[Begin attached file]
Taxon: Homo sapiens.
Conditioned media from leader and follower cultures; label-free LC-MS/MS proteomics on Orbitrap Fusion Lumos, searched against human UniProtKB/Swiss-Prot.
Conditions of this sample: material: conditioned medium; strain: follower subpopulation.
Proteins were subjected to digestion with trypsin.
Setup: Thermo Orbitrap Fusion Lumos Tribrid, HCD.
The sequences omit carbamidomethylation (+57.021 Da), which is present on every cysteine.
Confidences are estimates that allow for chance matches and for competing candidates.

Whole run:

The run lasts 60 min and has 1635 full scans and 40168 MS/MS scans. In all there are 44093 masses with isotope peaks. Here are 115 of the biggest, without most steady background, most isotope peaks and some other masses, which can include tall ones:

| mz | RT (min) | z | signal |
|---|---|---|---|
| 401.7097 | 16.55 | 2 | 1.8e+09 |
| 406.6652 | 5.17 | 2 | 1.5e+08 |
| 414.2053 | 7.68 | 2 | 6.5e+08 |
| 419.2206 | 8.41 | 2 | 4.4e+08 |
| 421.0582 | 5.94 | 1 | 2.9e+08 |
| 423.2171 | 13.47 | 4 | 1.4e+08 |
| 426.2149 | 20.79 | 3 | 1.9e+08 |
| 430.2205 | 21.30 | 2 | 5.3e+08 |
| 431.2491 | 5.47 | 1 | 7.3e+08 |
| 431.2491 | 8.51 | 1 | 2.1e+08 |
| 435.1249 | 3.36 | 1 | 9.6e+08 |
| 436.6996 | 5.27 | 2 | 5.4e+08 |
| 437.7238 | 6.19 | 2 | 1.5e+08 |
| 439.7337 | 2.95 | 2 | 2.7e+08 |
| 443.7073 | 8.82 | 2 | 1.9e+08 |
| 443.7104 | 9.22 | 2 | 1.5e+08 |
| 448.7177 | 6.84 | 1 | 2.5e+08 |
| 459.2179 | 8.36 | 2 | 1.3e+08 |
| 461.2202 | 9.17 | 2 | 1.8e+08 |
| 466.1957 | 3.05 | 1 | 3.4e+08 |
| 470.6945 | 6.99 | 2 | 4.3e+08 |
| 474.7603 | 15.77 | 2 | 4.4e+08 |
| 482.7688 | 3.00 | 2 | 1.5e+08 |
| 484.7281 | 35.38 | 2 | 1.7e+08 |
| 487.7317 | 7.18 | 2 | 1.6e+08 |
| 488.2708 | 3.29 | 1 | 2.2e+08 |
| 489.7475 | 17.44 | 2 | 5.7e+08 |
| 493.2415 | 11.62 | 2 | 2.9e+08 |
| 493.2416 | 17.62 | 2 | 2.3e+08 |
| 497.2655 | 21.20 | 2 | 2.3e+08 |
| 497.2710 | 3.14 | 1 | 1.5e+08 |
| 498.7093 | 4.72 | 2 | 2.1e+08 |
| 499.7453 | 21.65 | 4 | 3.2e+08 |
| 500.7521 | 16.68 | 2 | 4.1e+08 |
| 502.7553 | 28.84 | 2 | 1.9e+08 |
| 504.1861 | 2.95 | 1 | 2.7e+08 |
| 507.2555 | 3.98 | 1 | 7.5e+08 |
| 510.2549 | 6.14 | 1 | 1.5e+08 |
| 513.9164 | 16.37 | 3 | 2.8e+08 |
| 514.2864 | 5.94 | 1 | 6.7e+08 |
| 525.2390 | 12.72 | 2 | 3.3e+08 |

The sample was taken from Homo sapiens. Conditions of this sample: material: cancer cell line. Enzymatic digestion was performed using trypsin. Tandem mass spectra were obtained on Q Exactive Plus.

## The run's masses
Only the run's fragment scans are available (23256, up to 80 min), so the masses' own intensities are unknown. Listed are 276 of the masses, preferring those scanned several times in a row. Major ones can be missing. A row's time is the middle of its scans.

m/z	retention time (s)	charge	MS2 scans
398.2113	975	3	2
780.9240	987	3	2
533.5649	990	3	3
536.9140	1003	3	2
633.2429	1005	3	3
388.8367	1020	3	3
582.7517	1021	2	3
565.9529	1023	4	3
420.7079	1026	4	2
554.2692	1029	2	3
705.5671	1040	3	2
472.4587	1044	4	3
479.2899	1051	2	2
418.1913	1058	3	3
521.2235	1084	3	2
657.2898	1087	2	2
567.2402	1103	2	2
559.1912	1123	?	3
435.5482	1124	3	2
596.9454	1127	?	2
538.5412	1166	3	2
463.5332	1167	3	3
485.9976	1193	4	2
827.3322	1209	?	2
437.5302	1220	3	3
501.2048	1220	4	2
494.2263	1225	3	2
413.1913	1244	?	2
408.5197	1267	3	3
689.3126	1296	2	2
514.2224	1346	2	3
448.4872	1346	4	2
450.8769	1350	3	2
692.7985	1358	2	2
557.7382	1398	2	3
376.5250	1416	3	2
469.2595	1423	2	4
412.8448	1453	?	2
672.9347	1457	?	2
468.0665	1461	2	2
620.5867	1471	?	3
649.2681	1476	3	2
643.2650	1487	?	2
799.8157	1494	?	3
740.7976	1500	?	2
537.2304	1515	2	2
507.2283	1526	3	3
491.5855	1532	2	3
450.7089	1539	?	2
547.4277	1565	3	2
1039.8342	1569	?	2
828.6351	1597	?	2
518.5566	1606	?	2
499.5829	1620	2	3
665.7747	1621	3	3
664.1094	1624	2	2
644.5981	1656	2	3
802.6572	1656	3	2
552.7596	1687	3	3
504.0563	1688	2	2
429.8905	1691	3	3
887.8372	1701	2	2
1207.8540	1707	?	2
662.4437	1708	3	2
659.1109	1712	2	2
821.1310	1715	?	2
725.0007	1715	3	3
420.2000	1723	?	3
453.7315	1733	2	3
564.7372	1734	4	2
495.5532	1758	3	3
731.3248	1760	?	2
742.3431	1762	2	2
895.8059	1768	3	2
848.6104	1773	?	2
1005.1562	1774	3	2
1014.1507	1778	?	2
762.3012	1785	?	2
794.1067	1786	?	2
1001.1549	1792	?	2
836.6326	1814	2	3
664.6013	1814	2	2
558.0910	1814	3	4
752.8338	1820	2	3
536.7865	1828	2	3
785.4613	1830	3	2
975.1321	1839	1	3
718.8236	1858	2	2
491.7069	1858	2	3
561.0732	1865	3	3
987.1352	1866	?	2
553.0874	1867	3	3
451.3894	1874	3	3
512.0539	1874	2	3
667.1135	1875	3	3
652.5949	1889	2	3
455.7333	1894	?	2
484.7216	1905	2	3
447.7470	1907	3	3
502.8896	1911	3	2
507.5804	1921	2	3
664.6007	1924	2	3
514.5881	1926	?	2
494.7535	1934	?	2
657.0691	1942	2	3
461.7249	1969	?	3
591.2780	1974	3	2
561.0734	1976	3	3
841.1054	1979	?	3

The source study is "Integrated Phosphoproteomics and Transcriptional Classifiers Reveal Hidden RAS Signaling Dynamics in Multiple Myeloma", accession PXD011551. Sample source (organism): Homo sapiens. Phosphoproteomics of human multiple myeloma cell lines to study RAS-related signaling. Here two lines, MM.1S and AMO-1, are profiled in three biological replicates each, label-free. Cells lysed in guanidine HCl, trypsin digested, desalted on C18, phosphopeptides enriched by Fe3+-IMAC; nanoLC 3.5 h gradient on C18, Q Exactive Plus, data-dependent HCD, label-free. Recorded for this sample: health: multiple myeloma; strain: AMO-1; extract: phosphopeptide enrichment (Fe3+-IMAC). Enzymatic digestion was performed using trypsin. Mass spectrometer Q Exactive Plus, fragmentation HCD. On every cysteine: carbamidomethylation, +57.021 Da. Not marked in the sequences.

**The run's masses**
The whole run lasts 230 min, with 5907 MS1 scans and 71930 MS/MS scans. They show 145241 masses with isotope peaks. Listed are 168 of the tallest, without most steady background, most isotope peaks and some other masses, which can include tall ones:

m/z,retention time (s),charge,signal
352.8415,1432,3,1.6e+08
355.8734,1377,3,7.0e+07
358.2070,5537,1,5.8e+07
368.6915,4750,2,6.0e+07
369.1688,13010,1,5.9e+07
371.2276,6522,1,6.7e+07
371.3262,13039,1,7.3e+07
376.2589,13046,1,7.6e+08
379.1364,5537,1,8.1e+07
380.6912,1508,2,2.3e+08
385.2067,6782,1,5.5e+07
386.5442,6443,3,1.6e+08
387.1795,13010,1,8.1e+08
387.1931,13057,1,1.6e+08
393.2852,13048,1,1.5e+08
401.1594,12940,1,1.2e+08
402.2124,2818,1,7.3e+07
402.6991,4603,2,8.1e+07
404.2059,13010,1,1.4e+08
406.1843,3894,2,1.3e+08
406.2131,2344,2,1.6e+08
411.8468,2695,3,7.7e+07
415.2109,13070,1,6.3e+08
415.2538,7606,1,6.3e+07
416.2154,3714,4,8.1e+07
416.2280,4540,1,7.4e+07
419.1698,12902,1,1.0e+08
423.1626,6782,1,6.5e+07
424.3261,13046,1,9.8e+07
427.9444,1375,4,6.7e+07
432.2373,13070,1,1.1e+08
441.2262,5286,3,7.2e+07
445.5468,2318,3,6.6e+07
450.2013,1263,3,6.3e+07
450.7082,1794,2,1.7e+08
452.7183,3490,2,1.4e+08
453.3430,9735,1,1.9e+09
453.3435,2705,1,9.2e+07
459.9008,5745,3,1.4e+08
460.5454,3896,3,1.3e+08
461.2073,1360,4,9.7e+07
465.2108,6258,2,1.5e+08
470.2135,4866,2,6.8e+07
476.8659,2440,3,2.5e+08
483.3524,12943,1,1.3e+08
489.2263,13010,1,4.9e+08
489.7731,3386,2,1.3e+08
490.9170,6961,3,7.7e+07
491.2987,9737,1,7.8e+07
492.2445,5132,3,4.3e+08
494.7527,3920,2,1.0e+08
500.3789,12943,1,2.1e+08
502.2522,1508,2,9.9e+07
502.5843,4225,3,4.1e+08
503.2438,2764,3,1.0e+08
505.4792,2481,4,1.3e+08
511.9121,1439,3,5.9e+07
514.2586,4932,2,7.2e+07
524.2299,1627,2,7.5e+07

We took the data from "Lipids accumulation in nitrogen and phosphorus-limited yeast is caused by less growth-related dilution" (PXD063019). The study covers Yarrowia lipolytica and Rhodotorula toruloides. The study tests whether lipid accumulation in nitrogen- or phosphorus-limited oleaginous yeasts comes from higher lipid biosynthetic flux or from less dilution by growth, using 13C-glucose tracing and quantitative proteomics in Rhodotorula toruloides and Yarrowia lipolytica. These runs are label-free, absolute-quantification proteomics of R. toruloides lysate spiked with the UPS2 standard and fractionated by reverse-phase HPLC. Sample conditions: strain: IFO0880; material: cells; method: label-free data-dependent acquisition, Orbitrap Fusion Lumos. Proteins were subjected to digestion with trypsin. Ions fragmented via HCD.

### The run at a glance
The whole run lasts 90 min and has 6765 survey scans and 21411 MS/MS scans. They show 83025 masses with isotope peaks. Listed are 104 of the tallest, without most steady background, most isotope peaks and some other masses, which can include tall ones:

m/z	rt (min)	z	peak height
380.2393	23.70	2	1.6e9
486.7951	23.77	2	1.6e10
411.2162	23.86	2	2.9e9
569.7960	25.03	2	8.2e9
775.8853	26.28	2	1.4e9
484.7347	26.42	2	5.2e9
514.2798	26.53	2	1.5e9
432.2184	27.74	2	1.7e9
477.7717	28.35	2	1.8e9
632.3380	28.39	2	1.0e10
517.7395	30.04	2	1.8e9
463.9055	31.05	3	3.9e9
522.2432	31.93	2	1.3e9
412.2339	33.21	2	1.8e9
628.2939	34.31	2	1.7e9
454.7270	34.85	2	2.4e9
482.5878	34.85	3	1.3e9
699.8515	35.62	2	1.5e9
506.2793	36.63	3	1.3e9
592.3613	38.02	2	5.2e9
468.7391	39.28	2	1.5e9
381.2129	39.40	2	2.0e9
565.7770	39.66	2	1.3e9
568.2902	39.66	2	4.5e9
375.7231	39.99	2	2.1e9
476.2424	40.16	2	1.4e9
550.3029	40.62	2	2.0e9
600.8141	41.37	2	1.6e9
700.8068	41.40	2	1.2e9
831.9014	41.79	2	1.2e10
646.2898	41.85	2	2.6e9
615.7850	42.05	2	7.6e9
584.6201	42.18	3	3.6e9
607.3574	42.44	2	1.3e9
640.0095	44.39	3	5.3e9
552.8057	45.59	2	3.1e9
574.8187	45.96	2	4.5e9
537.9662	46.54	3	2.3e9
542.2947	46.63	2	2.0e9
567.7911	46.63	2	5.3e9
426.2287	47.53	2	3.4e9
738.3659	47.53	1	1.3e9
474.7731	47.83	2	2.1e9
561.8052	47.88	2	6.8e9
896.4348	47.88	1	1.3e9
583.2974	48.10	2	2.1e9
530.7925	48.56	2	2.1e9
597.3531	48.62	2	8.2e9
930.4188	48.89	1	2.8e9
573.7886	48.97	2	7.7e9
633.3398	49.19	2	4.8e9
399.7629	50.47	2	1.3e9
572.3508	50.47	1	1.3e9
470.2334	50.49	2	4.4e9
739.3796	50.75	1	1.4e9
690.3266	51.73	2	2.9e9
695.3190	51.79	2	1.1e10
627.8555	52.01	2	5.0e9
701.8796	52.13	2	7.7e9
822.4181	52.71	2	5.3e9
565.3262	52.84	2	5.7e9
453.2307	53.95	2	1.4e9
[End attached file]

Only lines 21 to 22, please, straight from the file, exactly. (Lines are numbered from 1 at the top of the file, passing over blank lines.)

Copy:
| 431.2491 | 8.51 | 1 | 2.1e+08 |
| 435.1249 | 3.36 | 1 | 9.6e+08 |